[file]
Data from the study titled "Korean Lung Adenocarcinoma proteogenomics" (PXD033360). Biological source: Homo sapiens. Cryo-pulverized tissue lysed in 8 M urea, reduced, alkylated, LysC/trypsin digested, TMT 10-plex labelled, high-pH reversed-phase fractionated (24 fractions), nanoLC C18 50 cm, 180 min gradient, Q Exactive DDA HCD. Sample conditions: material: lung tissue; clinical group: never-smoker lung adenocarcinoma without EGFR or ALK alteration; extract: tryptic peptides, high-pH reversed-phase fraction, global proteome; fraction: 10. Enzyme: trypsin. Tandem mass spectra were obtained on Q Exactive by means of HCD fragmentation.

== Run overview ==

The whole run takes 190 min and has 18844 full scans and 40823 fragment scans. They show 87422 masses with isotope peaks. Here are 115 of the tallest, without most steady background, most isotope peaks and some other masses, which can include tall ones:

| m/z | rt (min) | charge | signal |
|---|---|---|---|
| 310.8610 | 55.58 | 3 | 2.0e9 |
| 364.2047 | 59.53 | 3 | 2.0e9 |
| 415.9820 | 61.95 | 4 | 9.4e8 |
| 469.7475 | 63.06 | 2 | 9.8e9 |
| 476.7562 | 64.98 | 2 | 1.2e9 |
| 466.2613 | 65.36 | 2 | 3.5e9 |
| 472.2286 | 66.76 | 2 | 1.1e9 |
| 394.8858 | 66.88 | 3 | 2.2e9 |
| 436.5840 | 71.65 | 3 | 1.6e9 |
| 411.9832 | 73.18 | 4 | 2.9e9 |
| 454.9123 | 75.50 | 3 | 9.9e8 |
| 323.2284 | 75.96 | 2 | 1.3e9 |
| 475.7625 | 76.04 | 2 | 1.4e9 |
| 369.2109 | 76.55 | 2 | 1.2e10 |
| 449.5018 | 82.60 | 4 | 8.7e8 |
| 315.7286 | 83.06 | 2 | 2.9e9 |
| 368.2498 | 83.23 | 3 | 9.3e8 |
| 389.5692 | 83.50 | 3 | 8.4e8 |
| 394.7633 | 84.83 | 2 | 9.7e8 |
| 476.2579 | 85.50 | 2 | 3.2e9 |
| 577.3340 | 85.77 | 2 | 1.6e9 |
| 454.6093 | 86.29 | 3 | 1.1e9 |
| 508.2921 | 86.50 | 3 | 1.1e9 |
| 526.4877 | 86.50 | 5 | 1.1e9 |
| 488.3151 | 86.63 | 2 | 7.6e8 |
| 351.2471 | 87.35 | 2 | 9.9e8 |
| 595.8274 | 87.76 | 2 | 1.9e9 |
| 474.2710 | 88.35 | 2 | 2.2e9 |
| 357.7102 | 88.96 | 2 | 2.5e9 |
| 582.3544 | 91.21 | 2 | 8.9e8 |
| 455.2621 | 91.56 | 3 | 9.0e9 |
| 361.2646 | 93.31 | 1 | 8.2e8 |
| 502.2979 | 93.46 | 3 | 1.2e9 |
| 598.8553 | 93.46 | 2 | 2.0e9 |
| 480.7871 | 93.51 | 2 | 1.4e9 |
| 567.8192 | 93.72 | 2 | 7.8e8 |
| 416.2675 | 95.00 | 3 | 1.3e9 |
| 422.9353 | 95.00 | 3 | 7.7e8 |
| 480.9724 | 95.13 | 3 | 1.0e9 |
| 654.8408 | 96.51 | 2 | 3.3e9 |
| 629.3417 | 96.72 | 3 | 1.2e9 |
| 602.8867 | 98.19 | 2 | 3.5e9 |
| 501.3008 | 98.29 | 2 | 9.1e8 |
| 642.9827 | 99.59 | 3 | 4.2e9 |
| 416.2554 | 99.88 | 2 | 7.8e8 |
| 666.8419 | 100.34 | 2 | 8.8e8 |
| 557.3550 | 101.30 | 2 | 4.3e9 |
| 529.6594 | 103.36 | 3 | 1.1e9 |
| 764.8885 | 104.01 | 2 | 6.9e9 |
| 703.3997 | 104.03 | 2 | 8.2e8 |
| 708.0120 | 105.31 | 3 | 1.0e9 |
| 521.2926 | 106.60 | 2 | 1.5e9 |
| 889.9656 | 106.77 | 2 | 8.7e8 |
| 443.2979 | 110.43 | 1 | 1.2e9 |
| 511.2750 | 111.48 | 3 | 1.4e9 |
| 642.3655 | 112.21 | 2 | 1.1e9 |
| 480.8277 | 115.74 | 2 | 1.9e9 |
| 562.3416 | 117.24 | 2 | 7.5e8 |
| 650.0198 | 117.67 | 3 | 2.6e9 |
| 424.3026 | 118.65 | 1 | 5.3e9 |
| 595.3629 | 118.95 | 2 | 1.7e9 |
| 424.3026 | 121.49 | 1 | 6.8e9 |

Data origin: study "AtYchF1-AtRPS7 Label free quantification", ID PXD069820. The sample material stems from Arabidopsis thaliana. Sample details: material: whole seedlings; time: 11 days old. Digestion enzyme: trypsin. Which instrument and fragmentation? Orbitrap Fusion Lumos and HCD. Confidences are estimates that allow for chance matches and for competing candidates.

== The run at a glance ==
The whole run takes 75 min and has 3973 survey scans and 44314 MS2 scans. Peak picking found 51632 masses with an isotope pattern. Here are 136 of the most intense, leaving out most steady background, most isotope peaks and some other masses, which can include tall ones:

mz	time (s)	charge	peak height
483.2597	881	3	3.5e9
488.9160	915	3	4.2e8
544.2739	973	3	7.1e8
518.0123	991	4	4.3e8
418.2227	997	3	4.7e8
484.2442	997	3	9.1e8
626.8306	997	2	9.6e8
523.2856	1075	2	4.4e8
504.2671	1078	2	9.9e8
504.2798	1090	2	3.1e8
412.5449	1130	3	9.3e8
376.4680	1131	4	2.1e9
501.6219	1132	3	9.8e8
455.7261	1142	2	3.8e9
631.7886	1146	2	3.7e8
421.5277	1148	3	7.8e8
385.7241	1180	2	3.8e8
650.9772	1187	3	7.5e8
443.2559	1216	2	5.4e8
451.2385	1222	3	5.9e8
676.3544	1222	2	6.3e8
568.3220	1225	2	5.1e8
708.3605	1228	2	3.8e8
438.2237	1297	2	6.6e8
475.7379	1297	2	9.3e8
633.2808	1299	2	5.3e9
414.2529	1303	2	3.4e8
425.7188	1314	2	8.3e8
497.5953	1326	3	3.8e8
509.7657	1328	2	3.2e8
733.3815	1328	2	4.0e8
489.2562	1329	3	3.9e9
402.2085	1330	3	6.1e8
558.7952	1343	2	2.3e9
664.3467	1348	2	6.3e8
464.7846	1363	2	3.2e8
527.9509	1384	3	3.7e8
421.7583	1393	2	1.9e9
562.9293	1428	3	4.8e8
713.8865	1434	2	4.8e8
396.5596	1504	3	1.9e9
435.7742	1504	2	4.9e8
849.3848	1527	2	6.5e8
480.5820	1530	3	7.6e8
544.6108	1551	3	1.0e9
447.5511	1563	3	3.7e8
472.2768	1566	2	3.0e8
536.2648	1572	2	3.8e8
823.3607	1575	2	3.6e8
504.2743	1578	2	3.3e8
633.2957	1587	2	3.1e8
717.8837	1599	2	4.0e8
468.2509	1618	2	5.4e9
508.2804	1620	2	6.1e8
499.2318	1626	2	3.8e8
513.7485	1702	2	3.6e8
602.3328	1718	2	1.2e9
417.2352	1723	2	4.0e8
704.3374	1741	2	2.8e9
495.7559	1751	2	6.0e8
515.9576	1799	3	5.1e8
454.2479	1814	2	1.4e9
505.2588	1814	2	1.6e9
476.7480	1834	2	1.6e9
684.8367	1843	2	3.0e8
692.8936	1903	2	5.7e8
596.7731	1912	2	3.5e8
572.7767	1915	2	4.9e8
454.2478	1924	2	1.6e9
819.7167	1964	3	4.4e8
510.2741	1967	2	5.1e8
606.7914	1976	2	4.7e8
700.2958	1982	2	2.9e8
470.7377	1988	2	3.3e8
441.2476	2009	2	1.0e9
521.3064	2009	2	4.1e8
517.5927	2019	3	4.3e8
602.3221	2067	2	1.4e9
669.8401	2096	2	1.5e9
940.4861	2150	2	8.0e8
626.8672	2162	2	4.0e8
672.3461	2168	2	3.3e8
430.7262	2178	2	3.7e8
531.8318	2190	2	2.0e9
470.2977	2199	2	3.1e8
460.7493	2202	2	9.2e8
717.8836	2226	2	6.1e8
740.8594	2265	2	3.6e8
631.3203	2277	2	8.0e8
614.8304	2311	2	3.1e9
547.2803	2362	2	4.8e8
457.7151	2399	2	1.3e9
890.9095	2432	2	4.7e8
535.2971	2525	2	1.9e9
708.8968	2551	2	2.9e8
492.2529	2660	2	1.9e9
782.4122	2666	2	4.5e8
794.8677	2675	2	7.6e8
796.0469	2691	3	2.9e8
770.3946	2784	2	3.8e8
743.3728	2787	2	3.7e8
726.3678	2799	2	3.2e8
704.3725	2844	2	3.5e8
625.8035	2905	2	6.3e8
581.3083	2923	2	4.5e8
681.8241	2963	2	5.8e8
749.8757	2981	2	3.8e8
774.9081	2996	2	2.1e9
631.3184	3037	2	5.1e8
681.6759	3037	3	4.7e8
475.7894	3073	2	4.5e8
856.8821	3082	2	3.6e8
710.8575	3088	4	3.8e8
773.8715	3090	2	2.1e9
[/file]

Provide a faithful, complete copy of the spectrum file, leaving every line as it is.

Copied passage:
Data from the study titled "Korean Lung Adenocarcinoma proteogenomics" (PXD033360). Biological source: Homo sapiens. Cryo-pulverized tissue lysed in 8 M urea, reduced, alkylated, LysC/trypsin digested, TMT 10-plex labelled, high-pH reversed-phase fractionated (24 fractions), nanoLC C18 50 cm, 180 min gradient, Q Exactive DDA HCD. Sample conditions: material: lung tissue; clinical group: never-smoker lung adenocarcinoma without EGFR or ALK alteration; extract: tryptic peptides, high-pH reversed-phase fraction, global proteome; fraction: 10. Enzyme: trypsin. Tandem mass spectra were obtained on Q Exactive by means of HCD fragmentation.

== Run overview ==

The whole run takes 190 min and has 18844 full scans and 40823 fragment scans. They show 87422 masses with isotope peaks. Here are 115 of the tallest, without most steady background, most isotope peaks and some other masses, which can include tall ones:

| m/z | rt (min) | charge | signal |
|---|---|---|---|
| 310.8610 | 55.58 | 3 | 2.0e9 |
| 364.2047 | 59.53 | 3 | 2.0e9 |
| 415.9820 | 61.95 | 4 | 9.4e8 |
| 469.7475 | 63.06 | 2 | 9.8e9 |
| 476.7562 | 64.98 | 2 | 1.2e9 |
| 466.2613 | 65.36 | 2 | 3.5e9 |
| 472.2286 | 66.76 | 2 | 1.1e9 |
| 394.8858 | 66.88 | 3 | 2.2e9 |
| 436.5840 | 71.65 | 3 | 1.6e9 |
| 411.9832 | 73.18 | 4 | 2.9e9 |
| 454.9123 | 75.50 | 3 | 9.9e8 |
| 323.2284 | 75.96 | 2 | 1.3e9 |
| 475.7625 | 76.04 | 2 | 1.4e9 |
| 369.2109 | 76.55 | 2 | 1.2e10 |
| 449.5018 | 82.60 | 4 | 8.7e8 |
| 315.7286 | 83.06 | 2 | 2.9e9 |
| 368.2498 | 83.23 | 3 | 9.3e8 |
| 389.5692 | 83.50 | 3 | 8.4e8 |
| 394.7633 | 84.83 | 2 | 9.7e8 |
| 476.2579 | 85.50 | 2 | 3.2e9 |
| 577.3340 | 85.77 | 2 | 1.6e9 |
| 454.6093 | 86.29 | 3 | 1.1e9 |
| 508.2921 | 86.50 | 3 | 1.1e9 |
| 526.4877 | 86.50 | 5 | 1.1e9 |
| 488.3151 | 86.63 | 2 | 7.6e8 |
| 351.2471 | 87.35 | 2 | 9.9e8 |
| 595.8274 | 87.76 | 2 | 1.9e9 |
| 474.2710 | 88.35 | 2 | 2.2e9 |
| 357.7102 | 88.96 | 2 | 2.5e9 |
| 582.3544 | 91.21 | 2 | 8.9e8 |
| 455.2621 | 91.56 | 3 | 9.0e9 |
| 361.2646 | 93.31 | 1 | 8.2e8 |
| 502.2979 | 93.46 | 3 | 1.2e9 |
| 598.8553 | 93.46 | 2 | 2.0e9 |
| 480.7871 | 93.51 | 2 | 1.4e9 |
| 567.8192 | 93.72 | 2 | 7.8e8 |
| 416.2675 | 95.00 | 3 | 1.3e9 |
| 422.9353 | 95.00 | 3 | 7.7e8 |
| 480.9724 | 95.13 | 3 | 1.0e9 |
| 654.8408 | 96.51 | 2 | 3.3e9 |
| 629.3417 | 96.72 | 3 | 1.2e9 |
| 602.8867 | 98.19 | 2 | 3.5e9 |
| 501.3008 | 98.29 | 2 | 9.1e8 |
| 642.9827 | 99.59 | 3 | 4.2e9 |
| 416.2554 | 99.88 | 2 | 7.8e8 |
| 666.8419 | 100.34 | 2 | 8.8e8 |
| 557.3550 | 101.30 | 2 | 4.3e9 |
| 529.6594 | 103.36 | 3 | 1.1e9 |
| 764.8885 | 104.01 | 2 | 6.9e9 |
| 703.3997 | 104.03 | 2 | 8.2e8 |
| 708.0120 | 105.31 | 3 | 1.0e9 |
| 521.2926 | 106.60 | 2 | 1.5e9 |
| 889.9656 | 106.77 | 2 | 8.7e8 |
| 443.2979 | 110.43 | 1 | 1.2e9 |
| 511.2750 | 111.48 | 3 | 1.4e9 |
| 642.3655 | 112.21 | 2 | 1.1e9 |
| 480.8277 | 115.74 | 2 | 1.9e9 |
| 562.3416 | 117.24 | 2 | 7.5e8 |
| 650.0198 | 117.67 | 3 | 2.6e9 |
| 424.3026 | 118.65 | 1 | 5.3e9 |
| 595.3629 | 118.95 | 2 | 1.7e9 |
| 424.3026 | 121.49 | 1 | 6.8e9 |

Data origin: study "AtYchF1-AtRPS7 Label free quantification", ID PXD069820. The sample material stems from Arabidopsis thaliana. Sample details: material: whole seedlings; time: 11 days old. Digestion enzyme: trypsin. Which instrument and fragmentation? Orbitrap Fusion Lumos and HCD. Confidences are estimates that allow for chance matches and for competing candidates.

== The run at a glance ==
The whole run takes 75 min and has 3973 survey scans and 44314 MS2 scans. Peak picking found 51632 masses with an isotope pattern. Here are 136 of the most intense, leaving out most steady background, most isotope peaks and some other masses, which can include tall ones:

mz	time (s)	charge	peak height
483.2597	881	3	3.5e9
488.9160	915	3	4.2e8
544.2739	973	3	7.1e8
518.0123	991	4	4.3e8
418.2227	997	3	4.7e8
484.2442	997	3	9.1e8
626.8306	997	2	9.6e8
523.2856	1075	2	4.4e8
504.2671	1078	2	9.9e8
504.2798	1090	2	3.1e8
412.5449	1130	3	9.3e8
376.4680	1131	4	2.1e9
501.6219	1132	3	9.8e8
455.7261	1142	2	3.8e9
631.7886	1146	2	3.7e8
421.5277	1148	3	7.8e8
385.7241	1180	2	3.8e8
650.9772	1187	3	7.5e8
443.2559	1216	2	5.4e8
451.2385	1222	3	5.9e8
676.3544	1222	2	6.3e8
568.3220	1225	2	5.1e8
708.3605	1228	2	3.8e8
438.2237	1297	2	6.6e8
475.7379	1297	2	9.3e8
633.2808	1299	2	5.3e9
414.2529	1303	2	3.4e8
425.7188	1314	2	8.3e8
497.5953	1326	3	3.8e8
509.7657	1328	2	3.2e8
733.3815	1328	2	4.0e8
489.2562	1329	3	3.9e9
402.2085	1330	3	6.1e8
558.7952	1343	2	2.3e9
664.3467	1348	2	6.3e8
464.7846	1363	2	3.2e8
527.9509	1384	3	3.7e8
421.7583	1393	2	1.9e9
562.9293	1428	3	4.8e8
713.8865	1434	2	4.8e8
396.5596	1504	3	1.9e9
435.7742	1504	2	4.9e8
849.3848	1527	2	6.5e8
480.5820	1530	3	7.6e8
544.6108	1551	3	1.0e9
447.5511	1563	3	3.7e8
472.2768	1566	2	3.0e8
536.2648	1572	2	3.8e8
823.3607	1575	2	3.6e8
504.2743	1578	2	3.3e8
633.2957	1587	2	3.1e8
717.8837	1599	2	4.0e8
468.2509	1618	2	5.4e9
508.2804	1620	2	6.1e8
499.2318	1626	2	3.8e8
513.7485	1702	2	3.6e8
602.3328	1718	2	1.2e9
417.2352	1723	2	4.0e8
704.3374	1741	2	2.8e9
495.7559	1751	2	6.0e8
515.9576	1799	3	5.1e8
454.2479	1814	2	1.4e9
505.2588	1814	2	1.6e9
476.7480	1834	2	1.6e9
684.8367	1843	2	3.0e8
692.8936	1903	2	5.7e8
596.7731	1912	2	3.5e8
572.7767	1915	2	4.9e8
454.2478	1924	2	1.6e9
819.7167	1964	3	4.4e8
510.2741	1967	2	5.1e8
606.7914	1976	2	4.7e8
700.2958	1982	2	2.9e8
470.7377	1988	2	3.3e8
441.2476	2009	2	1.0e9
521.3064	2009	2	4.1e8
517.5927	2019	3	4.3e8
602.3221	2067	2	1.4e9
669.8401	2096	2	1.5e9
940.4861	2150	2	8.0e8
626.8672	2162	2	4.0e8
672.3461	2168	2	3.3e8
430.7262	2178	2	3.7e8
531.8318	2190	2	2.0e9
470.2977	2199	2	3.1e8
460.7493	2202	2	9.2e8
717.8836	2226	2	6.1e8
740.8594	2265	2	3.6e8
631.3203	2277	2	8.0e8
614.8304	2311	2	3.1e9
547.2803	2362	2	4.8e8
457.7151	2399	2	1.3e9
890.9095	2432	2	4.7e8
535.2971	2525	2	1.9e9
708.8968	2551	2	2.9e8
492.2529	2660	2	1.9e9
782.4122	2666	2	4.5e8
794.8677	2675	2	7.6e8
796.0469	2691	3	2.9e8
770.3946	2784	2	3.8e8
743.3728	2787	2	3.7e8
726.3678	2799	2	3.2e8
704.3725	2844	2	3.5e8
625.8035	2905	2	6.3e8
581.3083	2923	2	4.5e8
681.8241	2963	2	5.8e8
749.8757	2981	2	3.8e8
774.9081	2996	2	2.1e9
631.3184	3037	2	5.1e8
681.6759	3037	3	4.7e8
475.7894	3073	2	4.5e8
856.8821	3082	2	3.6e8
710.8575	3088	4	3.8e8
773.8715	3090	2	2.1e9